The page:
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by Paul Keijzer
May 02, 2017
by Paul Keijzer
May 02, 2017
One of the biggest concerns of any growing organization is the constant need for talent. Talent is harder to find and attract. Even more challenging is retaining talent. Sure you may have the culture, benefits, environment and growth that could support your cause, however, to get there and actually sell your company as an employer of choice you need to take a closer look at the first process of engagement with your new recruit – onboarding.
How do you develop an effective onboarding process that will encourage and retain your new recruits? Here are a few strategies you can apply to get you started.
1. Preemptive Engagement
So you’ve made your offer and hired a new talent. That’s great but is it the right choice, for either of you? Once the new recruit is on board it’ll be quite a loss if things didn’t work out, both in terms of time and money. A technique to avoid this is starting the onboarding process early. Get all the necessary paperwork and policies out of the way with an online portal that they can access before they set foot in the office. It’ll provide them an orientation into the company’s culture, policies and even its history making the first day blues a little less of a culture shock. In fact you could go a step further and let them know what to expect on their first day, or even the first few weeks. Give them a game plan that they can wrap their heads around so that when they’re in the office they have their game faces on.
2. Chalk Out a Plan
The first year is probably the most crucial for any joiner. If they can pass this period successfully you can rest assured that you’ll increase your chances of retaining them. Making the first year count then becomes all the more important. To start off, make sure you clearly communicate and help them understand their goals and the expectations of the department and company. This allows your talent the ability to navigate their career in an upward motion. Compliment this with a long term training plan, tag a mentor to them and support them as a coach. Giving your new recruits the assurance and comfort that you’re invested in their growth will help you extract their full potential.
3. Network and Integrate
An often overlooked aspect of the recruiting process is assimilating. There’s a good chance that the new recruit will develop a healthy working relationship with their team members. But what about the others in the organization who they have no daily interaction with. Randomly approaching people from different departments won’t have an impact and nor is it easy to strike up a general conversation. That’s why activities like lunch time strategy games (chess or Blokus) are a great way to encourage people to converse and network. Cross-functional meet and greats are also a great way to bring together a group of individuals who normally won’t be in the same room together. Develop an organization culture of ‘socializing’, be it face-to-face or using social media. If you’re all contributing your efforts to the success of one company, irrespective of which department you belong to, it’s important you integrate.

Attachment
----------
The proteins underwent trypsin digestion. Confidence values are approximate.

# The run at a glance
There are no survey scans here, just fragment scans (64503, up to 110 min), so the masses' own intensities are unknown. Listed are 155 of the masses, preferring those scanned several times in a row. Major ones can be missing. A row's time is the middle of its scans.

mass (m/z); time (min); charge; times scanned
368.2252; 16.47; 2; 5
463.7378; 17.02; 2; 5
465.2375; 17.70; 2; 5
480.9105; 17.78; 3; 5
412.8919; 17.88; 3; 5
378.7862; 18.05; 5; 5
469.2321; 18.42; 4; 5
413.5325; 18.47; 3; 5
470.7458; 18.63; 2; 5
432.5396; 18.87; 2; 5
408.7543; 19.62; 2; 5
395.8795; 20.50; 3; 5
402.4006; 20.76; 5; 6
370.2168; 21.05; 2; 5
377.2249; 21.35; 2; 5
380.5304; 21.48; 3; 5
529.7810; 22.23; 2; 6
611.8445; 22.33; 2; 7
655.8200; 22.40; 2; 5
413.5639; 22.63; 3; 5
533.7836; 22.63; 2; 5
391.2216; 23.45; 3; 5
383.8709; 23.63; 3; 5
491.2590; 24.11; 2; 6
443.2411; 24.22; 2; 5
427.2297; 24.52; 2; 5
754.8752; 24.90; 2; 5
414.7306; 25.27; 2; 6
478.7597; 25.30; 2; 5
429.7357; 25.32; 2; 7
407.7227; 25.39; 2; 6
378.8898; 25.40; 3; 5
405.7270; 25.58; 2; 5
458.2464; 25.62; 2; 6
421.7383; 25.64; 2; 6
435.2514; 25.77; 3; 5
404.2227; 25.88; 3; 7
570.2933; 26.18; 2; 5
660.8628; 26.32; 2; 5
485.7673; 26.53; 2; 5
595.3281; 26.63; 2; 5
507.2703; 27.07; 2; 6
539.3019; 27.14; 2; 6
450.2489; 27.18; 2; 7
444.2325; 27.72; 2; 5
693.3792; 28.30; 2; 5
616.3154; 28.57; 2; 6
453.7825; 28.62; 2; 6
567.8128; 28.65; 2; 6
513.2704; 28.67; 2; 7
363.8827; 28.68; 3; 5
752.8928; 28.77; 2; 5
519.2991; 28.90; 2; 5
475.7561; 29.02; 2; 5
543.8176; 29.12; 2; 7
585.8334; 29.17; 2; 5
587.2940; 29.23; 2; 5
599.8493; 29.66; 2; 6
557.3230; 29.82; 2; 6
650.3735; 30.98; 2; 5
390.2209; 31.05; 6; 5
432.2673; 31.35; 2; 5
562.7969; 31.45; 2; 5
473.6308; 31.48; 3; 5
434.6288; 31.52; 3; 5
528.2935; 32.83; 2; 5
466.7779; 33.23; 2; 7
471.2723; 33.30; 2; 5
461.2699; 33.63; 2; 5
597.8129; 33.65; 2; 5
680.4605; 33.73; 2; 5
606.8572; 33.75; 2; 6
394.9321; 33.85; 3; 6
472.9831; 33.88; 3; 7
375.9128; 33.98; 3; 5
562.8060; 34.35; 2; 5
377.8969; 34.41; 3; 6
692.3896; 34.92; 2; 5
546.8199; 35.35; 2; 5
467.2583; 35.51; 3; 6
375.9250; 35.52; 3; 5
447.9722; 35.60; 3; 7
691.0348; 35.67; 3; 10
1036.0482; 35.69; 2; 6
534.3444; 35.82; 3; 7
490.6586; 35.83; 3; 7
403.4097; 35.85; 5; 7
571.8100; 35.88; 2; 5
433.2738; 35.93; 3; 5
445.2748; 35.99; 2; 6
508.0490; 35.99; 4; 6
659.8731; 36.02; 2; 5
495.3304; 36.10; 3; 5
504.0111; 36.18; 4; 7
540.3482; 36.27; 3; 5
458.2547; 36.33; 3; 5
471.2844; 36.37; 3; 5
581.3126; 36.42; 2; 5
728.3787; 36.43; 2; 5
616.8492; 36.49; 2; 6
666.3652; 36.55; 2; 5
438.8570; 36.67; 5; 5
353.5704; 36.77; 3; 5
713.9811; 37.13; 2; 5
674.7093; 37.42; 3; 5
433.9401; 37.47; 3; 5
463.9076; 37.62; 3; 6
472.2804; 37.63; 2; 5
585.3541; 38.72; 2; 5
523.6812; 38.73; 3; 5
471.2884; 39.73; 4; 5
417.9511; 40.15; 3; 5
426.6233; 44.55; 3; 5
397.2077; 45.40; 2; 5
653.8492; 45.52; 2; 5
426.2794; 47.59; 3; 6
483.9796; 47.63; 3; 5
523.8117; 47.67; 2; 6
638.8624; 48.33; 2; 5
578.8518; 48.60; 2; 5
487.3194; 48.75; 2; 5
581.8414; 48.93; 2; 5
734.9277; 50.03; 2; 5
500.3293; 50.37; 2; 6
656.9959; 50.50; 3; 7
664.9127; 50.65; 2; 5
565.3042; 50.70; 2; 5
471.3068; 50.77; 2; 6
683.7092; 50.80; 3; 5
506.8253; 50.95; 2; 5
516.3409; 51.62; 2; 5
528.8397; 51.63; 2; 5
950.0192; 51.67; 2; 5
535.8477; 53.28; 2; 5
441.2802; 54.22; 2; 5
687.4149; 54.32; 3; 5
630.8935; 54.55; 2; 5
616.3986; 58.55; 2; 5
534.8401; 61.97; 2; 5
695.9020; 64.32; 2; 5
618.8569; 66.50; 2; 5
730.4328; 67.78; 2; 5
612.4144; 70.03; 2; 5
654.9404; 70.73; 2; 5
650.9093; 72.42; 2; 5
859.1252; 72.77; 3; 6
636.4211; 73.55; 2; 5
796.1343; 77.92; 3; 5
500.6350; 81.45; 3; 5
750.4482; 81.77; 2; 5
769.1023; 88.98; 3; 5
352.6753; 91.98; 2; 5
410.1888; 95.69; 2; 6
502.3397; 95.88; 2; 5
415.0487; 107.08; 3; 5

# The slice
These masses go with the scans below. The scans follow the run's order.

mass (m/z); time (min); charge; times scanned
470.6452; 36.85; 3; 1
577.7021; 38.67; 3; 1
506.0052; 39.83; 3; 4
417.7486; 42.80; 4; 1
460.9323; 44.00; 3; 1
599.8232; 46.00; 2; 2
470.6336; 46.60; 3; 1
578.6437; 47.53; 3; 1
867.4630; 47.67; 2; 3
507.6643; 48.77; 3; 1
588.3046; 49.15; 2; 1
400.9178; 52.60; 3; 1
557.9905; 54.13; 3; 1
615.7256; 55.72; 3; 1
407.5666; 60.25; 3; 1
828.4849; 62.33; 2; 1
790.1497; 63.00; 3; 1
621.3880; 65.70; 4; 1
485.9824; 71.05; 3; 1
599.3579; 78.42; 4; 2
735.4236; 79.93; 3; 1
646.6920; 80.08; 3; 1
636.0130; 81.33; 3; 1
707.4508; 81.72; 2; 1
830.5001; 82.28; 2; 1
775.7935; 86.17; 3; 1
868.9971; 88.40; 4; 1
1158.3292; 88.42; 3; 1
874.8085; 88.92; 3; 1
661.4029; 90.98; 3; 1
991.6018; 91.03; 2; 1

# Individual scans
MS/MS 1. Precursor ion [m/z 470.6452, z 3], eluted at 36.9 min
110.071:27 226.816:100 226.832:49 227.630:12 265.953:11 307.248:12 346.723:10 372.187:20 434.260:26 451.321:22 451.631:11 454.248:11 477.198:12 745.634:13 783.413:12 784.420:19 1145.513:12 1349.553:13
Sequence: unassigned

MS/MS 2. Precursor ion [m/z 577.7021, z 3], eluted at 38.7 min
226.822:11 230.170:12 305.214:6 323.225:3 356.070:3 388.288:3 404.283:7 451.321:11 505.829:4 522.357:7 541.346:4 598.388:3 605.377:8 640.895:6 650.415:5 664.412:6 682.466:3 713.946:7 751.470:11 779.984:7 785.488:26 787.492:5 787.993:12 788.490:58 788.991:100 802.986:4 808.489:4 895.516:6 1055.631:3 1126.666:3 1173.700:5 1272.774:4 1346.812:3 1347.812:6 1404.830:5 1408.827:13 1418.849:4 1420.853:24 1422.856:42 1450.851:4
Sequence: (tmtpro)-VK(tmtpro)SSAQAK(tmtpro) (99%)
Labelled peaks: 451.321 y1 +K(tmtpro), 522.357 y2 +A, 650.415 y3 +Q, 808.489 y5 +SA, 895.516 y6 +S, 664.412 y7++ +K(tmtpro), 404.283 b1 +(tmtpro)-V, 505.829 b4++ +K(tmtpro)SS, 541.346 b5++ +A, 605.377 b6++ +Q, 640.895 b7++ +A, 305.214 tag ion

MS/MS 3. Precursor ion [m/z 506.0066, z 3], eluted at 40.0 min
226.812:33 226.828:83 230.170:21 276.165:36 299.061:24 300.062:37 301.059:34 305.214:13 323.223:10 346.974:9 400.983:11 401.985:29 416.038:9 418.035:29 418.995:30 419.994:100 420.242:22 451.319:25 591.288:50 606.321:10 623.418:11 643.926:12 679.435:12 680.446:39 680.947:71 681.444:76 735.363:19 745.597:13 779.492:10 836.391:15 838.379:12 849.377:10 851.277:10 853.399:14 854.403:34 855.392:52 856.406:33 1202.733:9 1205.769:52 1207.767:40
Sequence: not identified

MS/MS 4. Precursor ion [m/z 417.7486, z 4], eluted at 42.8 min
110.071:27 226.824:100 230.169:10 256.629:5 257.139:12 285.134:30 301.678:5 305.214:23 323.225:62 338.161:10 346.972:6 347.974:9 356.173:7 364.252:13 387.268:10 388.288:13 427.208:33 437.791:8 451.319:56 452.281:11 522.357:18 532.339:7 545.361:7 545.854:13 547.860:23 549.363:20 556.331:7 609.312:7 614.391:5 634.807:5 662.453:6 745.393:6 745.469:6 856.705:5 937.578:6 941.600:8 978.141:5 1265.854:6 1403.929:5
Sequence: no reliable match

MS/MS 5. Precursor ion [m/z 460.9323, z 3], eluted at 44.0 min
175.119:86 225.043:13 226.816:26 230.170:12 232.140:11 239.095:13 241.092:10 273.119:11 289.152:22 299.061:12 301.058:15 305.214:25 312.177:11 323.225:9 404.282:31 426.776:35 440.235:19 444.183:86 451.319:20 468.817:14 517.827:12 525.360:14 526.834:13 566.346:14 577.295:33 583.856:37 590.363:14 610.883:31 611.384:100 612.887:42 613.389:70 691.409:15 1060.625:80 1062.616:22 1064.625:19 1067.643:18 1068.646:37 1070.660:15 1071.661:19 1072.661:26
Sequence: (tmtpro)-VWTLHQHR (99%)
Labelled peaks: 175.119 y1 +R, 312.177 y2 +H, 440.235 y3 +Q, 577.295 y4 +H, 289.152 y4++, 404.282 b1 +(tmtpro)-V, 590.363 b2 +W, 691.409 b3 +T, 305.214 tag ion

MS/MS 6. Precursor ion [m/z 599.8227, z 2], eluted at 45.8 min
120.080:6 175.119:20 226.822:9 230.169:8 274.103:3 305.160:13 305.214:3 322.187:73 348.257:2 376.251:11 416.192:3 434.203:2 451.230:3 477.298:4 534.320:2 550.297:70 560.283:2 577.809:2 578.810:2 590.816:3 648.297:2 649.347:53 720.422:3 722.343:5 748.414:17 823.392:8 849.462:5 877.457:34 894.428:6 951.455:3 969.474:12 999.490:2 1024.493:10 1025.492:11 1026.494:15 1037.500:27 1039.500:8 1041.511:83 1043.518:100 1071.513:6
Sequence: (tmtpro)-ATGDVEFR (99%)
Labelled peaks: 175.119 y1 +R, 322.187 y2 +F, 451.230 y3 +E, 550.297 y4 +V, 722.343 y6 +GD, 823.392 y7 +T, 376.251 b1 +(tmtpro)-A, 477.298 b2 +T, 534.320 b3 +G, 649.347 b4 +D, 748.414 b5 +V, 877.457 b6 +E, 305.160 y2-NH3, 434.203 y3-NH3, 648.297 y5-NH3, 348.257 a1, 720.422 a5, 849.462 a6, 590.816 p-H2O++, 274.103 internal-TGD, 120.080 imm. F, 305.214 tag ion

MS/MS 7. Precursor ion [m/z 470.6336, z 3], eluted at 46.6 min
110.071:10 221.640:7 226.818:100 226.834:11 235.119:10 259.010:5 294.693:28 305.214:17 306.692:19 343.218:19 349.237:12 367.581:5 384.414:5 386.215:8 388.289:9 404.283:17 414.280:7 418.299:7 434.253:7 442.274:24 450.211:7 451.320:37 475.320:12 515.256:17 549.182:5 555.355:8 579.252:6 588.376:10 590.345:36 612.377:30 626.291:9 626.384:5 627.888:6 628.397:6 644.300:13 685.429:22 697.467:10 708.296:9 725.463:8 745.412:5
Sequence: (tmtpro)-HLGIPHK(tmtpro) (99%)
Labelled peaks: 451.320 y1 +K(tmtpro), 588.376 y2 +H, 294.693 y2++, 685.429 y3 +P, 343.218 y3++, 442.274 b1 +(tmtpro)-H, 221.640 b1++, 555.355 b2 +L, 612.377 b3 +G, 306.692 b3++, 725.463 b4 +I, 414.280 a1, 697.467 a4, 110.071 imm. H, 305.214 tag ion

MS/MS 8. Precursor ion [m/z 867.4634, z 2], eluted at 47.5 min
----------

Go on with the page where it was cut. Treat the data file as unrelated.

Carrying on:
4. Culture Enrichment
Probably the most important and crucial aspect of onboarding is imparting cultural values. This, of course, is ongoing throughout a talent’s career with a company as everyone needs to be reminded what they’re striving for. But more than a reminder, talking about your company’s culture will help a new recruit understand the beliefs and ideologies of the company. More importantly it’ll provide company’s the hook that’s needed to retain talent. If your culture is truly attractive, in terms of what the company strives for, it’s overall purpose, how it empowers people and how innovative it is, it’ll make your company the employer of choice. Your talent, new or seasoned, will associate their personal goals with your company’s and overall the level of contribution they make and the commitment they exhibit will be impactful.
A solid talent management strategy incorporates a robust onboarding program that’s well thought out and extensive. A half-baked program will get you the same result – half the retention ability and only half the motivation levels of your talent. Think your orientation through as the investment you make in developing an effective onboarding process will surely pay out in terms of higher productivity and loyalty.
This article originally appeared in Paul Keijzer.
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